❝ Google quietly partnered last year with Ascension — the country’s second-largest health system — and has since gained access to detailed medical records on tens of millions of Americans, according to a November 11 report by The Wall Street Journal.
The endeavor, code-named “Project Nightingale,” has enabled at least 150 Google employees to see patient health information, which includes diagnoses, laboratory test results, hospitalization records, and other data, according to internal documents and the newspaper’s sources. In all, the data amounts to complete medical records, WSJ notes, and contains patient names and birth dates.
❝ The move is the latest by Google to get a grip on the sprawling health industry. At the start of the month, Google announced a deal to buy Fitbit, prompting concerns over what it will do with all the sensitive health data amassed from the popular wearables. Today’s news will likely spur more concern over health privacy issues.
❝ Neither Google nor Ascension has notified patients or doctors about the data sharing. Ascension—a Catholic, non-profit health system—includes 34,000 providers who see patients at more than 2,600 hospitals, doctor offices, and other facilities across 21 states and the District of Columbia.
Most of today’s tech corporations don’t pretend to be anything more than money-gathering machines. Some few – damned few – include the premise of protecting your privacy as the starting point for their endeavor. Even fewer, stick with that plan over time.
I wouldn’t count Google as part of anything other than that first batch of greed-based economic “heroes”.
❝ Google blocked a privacy push at the main organization that decides how the world wide web works, according to a recent vote that isolated the internet giant from others involved in the process.
The Alphabet Inc. unit was the only member of the World Wide Web Consortium to vote against the measure to expand the power of the organization’s internet privacy group, according to a tally of the results viewed by Bloomberg News. Twenty four organizations voted for the idea in a recent poll.
❝ The W3C, as the group is known, makes decisions by consensus, so Google’s objection was an effective veto.
Golly gee. The folks who tell us they “do no harm” don’t seem to be in any hurry to do some good.
❝ Back in 2017, Facebook rolled out the “Find Wi-Fi” feature globally, a feature that lists the nearby Wi-Fi networks that Page owners shared with Facebook. Two years later, Facebook is working to expand this feature from being a list of nearby Wi-Fi networks to a service that manages the Wi-Fi connections on the device.
❝ Facebook needs more geolocation data to hyper-target advertising and information — but mostly advertising — and know even more personal information about you. Of course, it can also learn what services you use and when you use them with this connection manager. They have learned well from their big brother, Google. Sigh!
Which is why I have such a negative attitude towards Facebook and Google. They are exclusively profit-driven creatures. Loyal only to the ethos, motivations of 19th Century capitalism. Given the profit structure of high tech, it’s unneeded. Apple [and others] have proven that.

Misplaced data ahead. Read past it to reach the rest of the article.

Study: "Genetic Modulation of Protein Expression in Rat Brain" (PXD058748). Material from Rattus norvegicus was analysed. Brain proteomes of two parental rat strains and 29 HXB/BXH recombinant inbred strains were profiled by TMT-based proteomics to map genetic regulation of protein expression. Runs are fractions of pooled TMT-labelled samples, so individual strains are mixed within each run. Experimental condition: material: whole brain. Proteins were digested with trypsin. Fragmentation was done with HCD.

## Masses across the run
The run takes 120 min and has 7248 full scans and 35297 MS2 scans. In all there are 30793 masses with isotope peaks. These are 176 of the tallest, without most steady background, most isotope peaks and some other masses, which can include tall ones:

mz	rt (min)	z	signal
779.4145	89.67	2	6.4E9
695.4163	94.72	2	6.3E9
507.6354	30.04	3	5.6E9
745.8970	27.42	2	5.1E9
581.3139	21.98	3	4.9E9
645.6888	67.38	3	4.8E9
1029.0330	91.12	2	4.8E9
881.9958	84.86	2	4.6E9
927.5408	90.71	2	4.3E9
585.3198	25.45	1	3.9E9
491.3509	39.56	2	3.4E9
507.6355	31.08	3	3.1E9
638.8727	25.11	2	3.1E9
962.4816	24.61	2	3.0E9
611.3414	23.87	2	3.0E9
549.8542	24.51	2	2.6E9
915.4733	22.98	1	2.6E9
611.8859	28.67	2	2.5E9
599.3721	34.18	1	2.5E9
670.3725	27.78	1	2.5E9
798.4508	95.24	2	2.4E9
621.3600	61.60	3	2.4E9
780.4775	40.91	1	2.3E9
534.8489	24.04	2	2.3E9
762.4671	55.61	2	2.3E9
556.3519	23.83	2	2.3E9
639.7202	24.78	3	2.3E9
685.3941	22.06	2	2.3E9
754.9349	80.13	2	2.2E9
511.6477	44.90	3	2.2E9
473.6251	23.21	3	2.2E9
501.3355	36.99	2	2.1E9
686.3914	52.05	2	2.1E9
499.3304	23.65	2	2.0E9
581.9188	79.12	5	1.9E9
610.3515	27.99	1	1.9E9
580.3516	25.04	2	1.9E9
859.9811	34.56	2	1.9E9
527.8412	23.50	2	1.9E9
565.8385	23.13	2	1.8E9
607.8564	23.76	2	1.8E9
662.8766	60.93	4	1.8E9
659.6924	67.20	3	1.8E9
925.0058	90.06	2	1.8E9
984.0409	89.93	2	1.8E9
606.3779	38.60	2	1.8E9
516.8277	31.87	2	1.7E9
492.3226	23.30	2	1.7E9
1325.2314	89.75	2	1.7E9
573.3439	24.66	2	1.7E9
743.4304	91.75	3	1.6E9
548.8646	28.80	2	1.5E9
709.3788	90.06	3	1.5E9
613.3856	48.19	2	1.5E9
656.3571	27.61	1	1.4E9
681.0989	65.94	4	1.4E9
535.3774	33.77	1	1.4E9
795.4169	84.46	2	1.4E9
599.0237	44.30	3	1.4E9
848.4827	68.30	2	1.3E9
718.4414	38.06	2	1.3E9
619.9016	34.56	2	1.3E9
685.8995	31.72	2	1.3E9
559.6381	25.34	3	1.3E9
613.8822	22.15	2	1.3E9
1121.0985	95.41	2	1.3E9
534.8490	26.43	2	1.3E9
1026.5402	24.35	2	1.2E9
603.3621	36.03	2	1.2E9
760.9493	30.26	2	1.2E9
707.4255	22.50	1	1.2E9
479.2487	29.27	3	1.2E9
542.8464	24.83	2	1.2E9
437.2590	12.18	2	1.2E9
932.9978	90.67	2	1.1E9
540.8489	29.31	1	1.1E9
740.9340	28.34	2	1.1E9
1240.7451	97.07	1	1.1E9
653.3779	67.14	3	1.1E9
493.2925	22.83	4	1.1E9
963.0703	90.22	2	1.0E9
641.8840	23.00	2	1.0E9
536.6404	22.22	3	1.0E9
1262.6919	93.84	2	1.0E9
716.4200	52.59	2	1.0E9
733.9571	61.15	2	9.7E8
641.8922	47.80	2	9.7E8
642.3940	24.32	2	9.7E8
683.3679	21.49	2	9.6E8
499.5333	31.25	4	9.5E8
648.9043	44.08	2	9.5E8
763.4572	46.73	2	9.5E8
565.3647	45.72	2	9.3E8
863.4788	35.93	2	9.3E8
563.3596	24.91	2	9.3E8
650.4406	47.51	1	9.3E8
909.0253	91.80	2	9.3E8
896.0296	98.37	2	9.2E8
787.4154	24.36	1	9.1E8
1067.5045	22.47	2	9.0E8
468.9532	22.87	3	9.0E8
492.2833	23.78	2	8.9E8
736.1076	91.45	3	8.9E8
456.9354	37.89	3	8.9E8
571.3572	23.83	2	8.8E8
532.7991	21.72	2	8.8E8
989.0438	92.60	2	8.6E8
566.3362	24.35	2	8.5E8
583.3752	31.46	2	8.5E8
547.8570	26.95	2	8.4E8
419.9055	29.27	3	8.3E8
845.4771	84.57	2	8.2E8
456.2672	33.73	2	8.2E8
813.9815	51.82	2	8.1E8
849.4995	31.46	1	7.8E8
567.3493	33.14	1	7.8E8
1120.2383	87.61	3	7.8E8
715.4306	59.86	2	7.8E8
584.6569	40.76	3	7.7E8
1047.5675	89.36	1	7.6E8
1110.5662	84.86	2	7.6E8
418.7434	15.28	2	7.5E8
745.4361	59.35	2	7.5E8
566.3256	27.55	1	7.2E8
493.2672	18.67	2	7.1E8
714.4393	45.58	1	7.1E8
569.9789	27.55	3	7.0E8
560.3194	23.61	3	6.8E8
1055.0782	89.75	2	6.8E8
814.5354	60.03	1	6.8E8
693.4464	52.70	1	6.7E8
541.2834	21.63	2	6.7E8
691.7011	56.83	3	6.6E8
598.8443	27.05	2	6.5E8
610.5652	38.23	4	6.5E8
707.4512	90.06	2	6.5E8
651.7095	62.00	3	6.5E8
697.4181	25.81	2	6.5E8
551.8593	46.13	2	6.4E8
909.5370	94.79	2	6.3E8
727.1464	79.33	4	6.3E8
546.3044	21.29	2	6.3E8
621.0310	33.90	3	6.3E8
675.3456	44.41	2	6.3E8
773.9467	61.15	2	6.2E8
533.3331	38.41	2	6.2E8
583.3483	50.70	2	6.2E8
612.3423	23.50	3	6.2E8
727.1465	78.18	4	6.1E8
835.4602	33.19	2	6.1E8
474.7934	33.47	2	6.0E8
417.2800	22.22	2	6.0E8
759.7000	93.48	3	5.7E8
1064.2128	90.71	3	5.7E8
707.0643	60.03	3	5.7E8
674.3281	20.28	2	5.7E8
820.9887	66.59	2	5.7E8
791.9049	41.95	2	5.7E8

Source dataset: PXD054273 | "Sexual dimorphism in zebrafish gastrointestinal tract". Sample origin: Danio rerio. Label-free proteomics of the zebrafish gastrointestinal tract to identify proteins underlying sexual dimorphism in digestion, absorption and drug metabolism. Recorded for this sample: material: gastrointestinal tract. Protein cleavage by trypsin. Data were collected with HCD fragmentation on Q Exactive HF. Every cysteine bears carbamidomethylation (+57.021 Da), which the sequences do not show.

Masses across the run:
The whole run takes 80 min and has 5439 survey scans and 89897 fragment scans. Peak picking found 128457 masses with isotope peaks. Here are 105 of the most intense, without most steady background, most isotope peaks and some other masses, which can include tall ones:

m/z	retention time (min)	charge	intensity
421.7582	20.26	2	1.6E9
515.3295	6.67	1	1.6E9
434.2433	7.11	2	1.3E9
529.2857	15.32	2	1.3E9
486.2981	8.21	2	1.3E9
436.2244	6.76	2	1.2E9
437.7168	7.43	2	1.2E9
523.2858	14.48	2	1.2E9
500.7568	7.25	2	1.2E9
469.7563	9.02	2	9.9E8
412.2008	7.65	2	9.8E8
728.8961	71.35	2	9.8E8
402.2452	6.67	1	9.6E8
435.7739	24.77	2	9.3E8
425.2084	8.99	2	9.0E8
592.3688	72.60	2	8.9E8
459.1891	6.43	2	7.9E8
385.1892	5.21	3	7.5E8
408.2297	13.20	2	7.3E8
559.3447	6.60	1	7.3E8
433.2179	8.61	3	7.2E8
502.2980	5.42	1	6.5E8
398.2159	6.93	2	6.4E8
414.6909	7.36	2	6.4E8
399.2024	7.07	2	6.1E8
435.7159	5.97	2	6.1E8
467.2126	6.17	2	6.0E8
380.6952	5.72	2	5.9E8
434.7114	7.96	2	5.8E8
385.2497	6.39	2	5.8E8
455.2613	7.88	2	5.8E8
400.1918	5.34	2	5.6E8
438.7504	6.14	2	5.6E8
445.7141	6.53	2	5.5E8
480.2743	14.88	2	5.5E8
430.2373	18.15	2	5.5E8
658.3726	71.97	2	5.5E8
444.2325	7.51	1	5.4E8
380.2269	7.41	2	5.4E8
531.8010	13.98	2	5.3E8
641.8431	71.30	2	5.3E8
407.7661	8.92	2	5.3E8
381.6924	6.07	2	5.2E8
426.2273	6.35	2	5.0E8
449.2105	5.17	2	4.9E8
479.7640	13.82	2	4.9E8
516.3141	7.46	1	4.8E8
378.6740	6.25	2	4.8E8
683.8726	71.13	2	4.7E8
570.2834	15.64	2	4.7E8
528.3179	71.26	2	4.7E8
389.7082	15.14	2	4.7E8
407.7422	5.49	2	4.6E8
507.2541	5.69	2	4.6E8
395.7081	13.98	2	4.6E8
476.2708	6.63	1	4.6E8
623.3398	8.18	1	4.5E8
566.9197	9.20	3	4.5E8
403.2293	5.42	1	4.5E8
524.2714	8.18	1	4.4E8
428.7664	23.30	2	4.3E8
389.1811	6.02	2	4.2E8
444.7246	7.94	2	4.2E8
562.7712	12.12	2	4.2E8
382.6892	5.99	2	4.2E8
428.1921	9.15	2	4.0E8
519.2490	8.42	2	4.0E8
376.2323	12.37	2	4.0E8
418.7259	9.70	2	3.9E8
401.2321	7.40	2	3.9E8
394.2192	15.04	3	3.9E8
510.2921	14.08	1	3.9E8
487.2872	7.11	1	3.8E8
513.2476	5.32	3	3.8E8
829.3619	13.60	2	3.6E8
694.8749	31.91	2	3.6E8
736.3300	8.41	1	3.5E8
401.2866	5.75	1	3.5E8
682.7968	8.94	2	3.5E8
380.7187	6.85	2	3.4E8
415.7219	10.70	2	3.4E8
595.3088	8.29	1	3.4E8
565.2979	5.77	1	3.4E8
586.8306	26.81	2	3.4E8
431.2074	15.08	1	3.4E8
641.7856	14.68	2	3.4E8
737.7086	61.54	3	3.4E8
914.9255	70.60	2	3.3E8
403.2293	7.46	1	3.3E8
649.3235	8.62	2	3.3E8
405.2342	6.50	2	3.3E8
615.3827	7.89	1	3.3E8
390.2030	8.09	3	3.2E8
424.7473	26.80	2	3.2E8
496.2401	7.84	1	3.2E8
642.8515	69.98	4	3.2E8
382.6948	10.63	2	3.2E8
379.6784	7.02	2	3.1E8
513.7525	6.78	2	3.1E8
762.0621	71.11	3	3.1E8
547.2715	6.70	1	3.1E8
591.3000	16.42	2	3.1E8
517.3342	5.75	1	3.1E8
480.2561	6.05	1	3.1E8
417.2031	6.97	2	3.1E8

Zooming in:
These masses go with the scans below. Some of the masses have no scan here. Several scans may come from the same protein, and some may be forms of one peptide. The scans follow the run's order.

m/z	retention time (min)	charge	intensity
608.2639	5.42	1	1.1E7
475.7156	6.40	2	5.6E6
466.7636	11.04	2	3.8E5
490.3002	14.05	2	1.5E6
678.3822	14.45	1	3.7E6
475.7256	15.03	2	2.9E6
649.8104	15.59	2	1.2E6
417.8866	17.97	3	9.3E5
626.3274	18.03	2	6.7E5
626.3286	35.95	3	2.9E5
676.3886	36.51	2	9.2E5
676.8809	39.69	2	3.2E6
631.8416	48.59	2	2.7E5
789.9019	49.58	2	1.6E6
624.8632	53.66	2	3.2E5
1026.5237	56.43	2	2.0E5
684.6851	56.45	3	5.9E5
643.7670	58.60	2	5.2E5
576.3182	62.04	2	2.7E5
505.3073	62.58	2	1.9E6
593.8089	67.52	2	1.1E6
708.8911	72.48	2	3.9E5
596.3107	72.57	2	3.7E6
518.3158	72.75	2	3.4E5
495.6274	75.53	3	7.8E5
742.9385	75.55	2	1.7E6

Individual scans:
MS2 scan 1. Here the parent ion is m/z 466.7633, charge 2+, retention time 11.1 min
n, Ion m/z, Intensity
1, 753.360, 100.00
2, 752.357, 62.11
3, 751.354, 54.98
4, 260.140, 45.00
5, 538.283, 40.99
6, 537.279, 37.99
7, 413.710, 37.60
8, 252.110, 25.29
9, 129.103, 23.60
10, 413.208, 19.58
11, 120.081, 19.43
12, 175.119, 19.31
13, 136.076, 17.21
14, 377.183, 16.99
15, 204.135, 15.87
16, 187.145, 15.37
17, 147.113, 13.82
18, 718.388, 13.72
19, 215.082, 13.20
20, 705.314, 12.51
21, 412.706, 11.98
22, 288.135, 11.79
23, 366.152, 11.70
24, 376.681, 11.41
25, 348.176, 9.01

❝ Apple on Thursday suspended its Siri grading program, which seeks to make the virtual assistant more accurate by having workers review snippets of recorded audio, after a contractor raised privacy concerns about the quality control process.
Now, Apple’s competitors in the space, namely Google and Amazon, are making similar moves to address criticism about their own audio review policies…
❝ Shortly after Apple’s announcement, Google in a statement to Ars Technica on Friday said it, too, halted a global initiative to review Google Assistant audio. Like Siri grading, Google’s process runs audio clips by human operators to enhance system accuracy.
Unlike Apple’s Siri situation, however, a contractor at one of Google’s international review centers leaked 1,000 recordings to VRT NWS, a news organization in Belgium. In a subsequent report in July, the publication claimed it was able to identify people from the audio clips…
❝ Amazon is also taking steps to temper negative press about its privacy practices and on Friday rolled out a new Alexa option that allows users to opt out of human reviews of audio recordings, Bloomberg reports. Enabling the feature in the Alexa app excludes recorded audio snippets from analysis.
Many of the articles posted on this topic never mentioned anonymizing and using random quotes. I have no doubt the folks who produced those articles were aware of the practice. I imagine they decided that might diminish their sensational revelation.
Using anonymous clips used to be “good enough” – in my experience. Nowadays, with rising privacy standards acknowledged by most, Apple, Amazon and Google are changing practices with changing times.
Something else that will become “opt in” or “opt out”.
ReBlogged from om.co — Nick Bilton photo
Google says its “Assistant” (the voice-based query service) is soon going to be on a billion devices –primarily phones, and a majority of them being on the Android phones. There are some obvious questions that the report should have covered. For instance:
In other words, without the relevant context, Google’s claim is no better than old fashion bullshit. For whatever its worth, I find Google Assistant is very good at understanding my accent than Alexa and Siri. They are also much more accurate than those two. Unfortunately, I don’t trust Google to let them into my apartment on a device.
Ditto! I agree.